In women, for example, the polycystic ovary is mostly responsible. However, it is still important to undergo regular thyroid assessment, especially at an older age, as well as a close and comprehensive follow-up, together with an adequate diet and physical exercise plan.
People usually associate obesity with hypothyroidism, however this association may not exist, nevertheless it is important to carry out hormonal analyses to measure thyroid functioning (TSH and free T4), even though non-specific signs and symptoms of hypothyroidism may not exist, leading to it being underdiagnosed.
However, there may be an indirect association between both conditions. A person who suffers from hypothyroidism, feels tired, and a tired person, moves less and does less exercise, or none at all. In this way, hypothyroidism is an indirect factor in weight gain because, less exercise, burns up less calories. In addition, hypothyroidism causes a decrease in metabolism and therefor the body uses less energy. In addition, hypothyroidism can cause depression and this also contributes to obesity. A person who is depressed moves less, is less active and sometimes, especially if the person is overweight, has more appetite.
In this way, physical exercise is currently considered the therapeutic weapon for the patient with the these two already established diseases, since physical exercise is more relevant in the control of obesity, and drug therapy is the great ally of hypothyroidism. However, physical exercise continues to be a therapeutic measure which is not prescribed by doctors. This is mainly due to the lack of knowledge of its importance in general health as well as in certain specific pathological conditions, but above all due to lack of knowledge of its parameters, such as type of exercises, intensity/load, repetitions, number of sessions, etc.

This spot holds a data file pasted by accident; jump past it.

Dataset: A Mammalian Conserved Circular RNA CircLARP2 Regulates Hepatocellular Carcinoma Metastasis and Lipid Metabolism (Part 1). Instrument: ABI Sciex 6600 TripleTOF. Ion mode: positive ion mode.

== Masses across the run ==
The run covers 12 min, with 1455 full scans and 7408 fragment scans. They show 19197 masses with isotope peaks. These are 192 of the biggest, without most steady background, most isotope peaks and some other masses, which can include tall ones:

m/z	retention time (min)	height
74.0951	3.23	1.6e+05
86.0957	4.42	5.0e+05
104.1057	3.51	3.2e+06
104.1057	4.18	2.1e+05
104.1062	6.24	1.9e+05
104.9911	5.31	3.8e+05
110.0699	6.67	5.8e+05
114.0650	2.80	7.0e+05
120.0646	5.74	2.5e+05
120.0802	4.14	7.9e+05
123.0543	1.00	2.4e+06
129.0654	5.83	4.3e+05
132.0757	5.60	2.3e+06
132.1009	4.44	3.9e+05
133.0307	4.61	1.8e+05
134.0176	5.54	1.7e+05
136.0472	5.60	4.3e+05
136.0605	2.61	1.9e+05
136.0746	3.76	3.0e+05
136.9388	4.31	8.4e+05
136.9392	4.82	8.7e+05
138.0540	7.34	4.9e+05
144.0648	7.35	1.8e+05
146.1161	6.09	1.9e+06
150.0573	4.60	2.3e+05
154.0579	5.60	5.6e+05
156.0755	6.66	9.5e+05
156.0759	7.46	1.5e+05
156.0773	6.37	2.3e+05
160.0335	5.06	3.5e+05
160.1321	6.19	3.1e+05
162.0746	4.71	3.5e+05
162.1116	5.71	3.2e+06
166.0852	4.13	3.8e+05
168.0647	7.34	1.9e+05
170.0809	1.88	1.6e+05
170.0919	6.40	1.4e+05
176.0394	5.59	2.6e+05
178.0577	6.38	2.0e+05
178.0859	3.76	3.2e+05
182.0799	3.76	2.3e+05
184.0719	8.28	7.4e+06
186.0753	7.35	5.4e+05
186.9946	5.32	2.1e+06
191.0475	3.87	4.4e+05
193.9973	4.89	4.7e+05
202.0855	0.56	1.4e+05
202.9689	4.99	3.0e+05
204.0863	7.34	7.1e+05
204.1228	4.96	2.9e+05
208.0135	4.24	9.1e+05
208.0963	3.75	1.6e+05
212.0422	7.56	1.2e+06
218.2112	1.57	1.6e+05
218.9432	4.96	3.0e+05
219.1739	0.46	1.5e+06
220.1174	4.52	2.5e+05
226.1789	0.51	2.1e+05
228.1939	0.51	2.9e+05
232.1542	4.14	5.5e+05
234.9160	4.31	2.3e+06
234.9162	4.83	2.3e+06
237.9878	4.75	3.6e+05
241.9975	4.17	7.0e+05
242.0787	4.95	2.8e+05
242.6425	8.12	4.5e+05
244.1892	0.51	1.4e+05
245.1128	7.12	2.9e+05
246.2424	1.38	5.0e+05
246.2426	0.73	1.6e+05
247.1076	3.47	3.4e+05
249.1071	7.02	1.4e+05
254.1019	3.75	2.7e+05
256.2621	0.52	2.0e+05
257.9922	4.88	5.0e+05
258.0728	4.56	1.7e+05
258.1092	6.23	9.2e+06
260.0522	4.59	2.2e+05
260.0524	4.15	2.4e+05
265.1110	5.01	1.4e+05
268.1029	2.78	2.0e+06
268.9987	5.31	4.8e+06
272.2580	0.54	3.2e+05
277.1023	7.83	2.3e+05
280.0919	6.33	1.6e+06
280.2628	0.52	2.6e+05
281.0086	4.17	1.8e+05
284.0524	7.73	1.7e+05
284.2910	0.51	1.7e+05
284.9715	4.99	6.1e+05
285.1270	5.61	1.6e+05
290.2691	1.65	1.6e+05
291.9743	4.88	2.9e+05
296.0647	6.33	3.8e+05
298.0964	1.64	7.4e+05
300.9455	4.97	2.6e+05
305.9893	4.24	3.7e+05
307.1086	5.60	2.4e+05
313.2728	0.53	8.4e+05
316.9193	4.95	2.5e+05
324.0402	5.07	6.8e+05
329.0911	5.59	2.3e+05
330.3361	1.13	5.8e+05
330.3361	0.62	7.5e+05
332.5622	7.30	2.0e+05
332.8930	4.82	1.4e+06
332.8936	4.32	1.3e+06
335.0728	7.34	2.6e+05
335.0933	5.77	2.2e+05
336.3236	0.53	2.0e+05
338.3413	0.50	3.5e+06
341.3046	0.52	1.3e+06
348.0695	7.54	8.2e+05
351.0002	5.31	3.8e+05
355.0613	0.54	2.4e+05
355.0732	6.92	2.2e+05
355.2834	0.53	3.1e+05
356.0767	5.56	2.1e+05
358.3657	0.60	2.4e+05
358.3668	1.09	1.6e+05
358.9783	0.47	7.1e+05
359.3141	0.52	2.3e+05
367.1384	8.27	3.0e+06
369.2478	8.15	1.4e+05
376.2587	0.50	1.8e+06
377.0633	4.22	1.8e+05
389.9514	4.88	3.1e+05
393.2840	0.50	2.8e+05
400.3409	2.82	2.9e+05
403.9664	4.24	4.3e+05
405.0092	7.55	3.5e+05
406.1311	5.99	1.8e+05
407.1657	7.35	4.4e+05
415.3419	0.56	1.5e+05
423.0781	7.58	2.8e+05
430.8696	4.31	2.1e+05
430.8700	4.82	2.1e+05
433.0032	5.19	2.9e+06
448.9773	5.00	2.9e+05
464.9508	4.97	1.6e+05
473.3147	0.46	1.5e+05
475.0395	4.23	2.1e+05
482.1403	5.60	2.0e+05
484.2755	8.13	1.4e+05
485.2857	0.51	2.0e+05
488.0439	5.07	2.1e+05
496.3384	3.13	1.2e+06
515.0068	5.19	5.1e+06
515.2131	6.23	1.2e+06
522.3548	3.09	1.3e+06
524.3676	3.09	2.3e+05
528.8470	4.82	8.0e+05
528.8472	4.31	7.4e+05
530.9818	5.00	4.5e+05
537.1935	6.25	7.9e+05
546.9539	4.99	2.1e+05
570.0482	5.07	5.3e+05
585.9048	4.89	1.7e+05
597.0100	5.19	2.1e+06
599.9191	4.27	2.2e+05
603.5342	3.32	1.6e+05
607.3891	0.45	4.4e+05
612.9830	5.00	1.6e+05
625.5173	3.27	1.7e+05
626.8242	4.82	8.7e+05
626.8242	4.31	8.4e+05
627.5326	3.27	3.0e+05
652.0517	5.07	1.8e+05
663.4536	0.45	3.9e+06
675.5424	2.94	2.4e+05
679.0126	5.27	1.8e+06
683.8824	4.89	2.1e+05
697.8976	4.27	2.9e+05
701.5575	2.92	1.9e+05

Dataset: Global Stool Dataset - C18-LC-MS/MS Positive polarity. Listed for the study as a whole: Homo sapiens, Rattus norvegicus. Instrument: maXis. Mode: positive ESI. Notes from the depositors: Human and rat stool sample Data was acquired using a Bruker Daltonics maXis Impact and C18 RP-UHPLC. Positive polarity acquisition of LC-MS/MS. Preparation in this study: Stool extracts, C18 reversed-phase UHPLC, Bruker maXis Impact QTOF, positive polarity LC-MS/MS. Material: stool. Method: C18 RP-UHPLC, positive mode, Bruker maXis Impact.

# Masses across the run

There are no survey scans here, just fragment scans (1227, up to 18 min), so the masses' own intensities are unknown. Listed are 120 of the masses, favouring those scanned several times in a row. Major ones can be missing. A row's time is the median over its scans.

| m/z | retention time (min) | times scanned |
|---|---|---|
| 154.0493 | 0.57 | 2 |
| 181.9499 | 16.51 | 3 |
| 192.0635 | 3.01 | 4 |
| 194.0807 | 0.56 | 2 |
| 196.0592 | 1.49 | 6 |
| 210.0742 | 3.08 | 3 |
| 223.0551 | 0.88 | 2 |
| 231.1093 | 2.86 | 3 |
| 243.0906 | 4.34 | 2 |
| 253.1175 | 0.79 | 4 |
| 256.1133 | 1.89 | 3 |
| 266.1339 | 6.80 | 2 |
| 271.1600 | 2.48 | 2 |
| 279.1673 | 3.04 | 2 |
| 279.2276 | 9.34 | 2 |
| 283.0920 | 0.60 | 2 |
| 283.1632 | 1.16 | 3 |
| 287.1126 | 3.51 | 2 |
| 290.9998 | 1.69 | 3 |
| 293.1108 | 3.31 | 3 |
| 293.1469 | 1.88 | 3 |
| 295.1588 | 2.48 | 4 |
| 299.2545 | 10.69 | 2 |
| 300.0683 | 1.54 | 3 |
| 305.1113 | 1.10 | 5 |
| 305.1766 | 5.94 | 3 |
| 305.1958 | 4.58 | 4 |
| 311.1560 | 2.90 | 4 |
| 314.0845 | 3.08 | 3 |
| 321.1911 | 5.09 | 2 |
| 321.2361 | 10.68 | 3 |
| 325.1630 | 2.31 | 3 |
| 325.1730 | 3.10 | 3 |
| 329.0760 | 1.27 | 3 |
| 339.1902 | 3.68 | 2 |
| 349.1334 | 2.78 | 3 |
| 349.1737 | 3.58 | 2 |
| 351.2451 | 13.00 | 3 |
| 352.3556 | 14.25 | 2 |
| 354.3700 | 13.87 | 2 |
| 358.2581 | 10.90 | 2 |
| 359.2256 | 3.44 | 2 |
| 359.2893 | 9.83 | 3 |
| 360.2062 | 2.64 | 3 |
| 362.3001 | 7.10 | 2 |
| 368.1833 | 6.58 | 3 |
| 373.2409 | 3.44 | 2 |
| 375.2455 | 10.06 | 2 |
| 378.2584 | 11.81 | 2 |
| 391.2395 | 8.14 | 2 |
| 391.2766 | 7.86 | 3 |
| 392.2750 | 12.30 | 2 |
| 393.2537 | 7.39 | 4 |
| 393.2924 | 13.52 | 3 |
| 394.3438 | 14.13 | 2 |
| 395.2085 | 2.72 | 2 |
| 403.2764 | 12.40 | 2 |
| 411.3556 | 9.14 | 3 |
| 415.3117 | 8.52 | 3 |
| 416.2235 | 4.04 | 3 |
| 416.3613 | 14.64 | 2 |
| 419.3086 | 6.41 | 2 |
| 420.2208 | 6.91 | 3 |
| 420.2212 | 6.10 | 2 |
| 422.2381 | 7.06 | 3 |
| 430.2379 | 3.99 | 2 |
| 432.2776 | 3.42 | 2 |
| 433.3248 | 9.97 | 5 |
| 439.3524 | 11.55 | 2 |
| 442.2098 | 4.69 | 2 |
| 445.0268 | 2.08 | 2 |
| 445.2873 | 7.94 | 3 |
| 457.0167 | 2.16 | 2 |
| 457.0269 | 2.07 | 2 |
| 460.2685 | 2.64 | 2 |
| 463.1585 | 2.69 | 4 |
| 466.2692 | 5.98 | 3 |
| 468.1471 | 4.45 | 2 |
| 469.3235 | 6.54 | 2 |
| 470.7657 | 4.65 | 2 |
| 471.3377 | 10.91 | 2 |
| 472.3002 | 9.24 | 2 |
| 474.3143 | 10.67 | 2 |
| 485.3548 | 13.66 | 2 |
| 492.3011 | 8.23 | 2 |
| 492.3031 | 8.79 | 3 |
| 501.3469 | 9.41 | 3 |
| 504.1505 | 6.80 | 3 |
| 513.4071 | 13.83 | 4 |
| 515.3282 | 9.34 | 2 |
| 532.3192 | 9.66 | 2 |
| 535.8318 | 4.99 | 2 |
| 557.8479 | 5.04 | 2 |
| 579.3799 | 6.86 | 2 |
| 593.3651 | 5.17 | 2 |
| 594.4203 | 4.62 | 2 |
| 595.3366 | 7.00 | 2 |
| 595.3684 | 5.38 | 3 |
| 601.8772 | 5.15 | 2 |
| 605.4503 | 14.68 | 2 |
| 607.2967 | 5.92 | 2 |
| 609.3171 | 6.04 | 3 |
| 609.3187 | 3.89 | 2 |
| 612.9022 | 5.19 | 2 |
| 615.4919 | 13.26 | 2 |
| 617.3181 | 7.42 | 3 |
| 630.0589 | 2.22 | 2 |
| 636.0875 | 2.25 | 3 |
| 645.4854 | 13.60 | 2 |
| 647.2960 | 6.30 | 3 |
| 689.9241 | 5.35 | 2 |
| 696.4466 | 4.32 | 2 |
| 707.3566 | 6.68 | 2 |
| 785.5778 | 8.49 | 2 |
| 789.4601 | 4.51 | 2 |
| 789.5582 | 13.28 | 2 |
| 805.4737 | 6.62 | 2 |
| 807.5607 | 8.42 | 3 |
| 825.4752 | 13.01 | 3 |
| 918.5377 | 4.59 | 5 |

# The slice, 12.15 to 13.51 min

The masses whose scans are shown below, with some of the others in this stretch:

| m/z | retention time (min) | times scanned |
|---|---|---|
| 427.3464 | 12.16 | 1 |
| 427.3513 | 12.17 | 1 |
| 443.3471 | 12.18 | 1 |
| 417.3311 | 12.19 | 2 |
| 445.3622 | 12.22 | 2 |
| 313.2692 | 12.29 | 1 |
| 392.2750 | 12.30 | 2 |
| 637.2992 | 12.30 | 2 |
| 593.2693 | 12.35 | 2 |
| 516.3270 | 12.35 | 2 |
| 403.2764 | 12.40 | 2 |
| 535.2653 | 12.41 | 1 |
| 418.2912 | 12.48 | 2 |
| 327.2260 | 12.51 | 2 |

On the other hand, it is important for doctors to be on the lookout for muscular pain and arthralgia, frequent symptoms of hypothyroidism and which can affect the patient’s reluctance for any type of physical activity. Doctors should break the cycle; pain-inactivity - deconditioning-pain.
The conclusion which is reached is that in the face of obesity, regardless of its origin or causes, nutrition and exercise must always intervene, even if the exercise is mild. As far as diet is concerned, regardless of the diet chosen (and there are always many available) reducing calories is fundamental.
Obese patients that have lost weight and also suffer from hypothyroidism, follow-up is necessary. It must be remembered that exercise and reducing calories must be maintained so that the patient does not gain weight once again (about 80% of patients who interrupt nutritional monitoring, return to their previous weight within one year). There is also the need to monitor thyroid function and to measure values that might need to be adjusted as the thyroid is a very sensitive organ. It is in fact the “dictator” of our metabolism.
Finally, it must be remembered that a person that is obese is always a complex patient with multiple comorbidities such as diabetes, hypertension, dyslipidaemia, gastroesophageal reflux, osteoarticular problems, increased risk of multiple cancers and multiple cardiovascular complications, which is why follow-up must also be structured in a systematic way by a multidisciplinary team.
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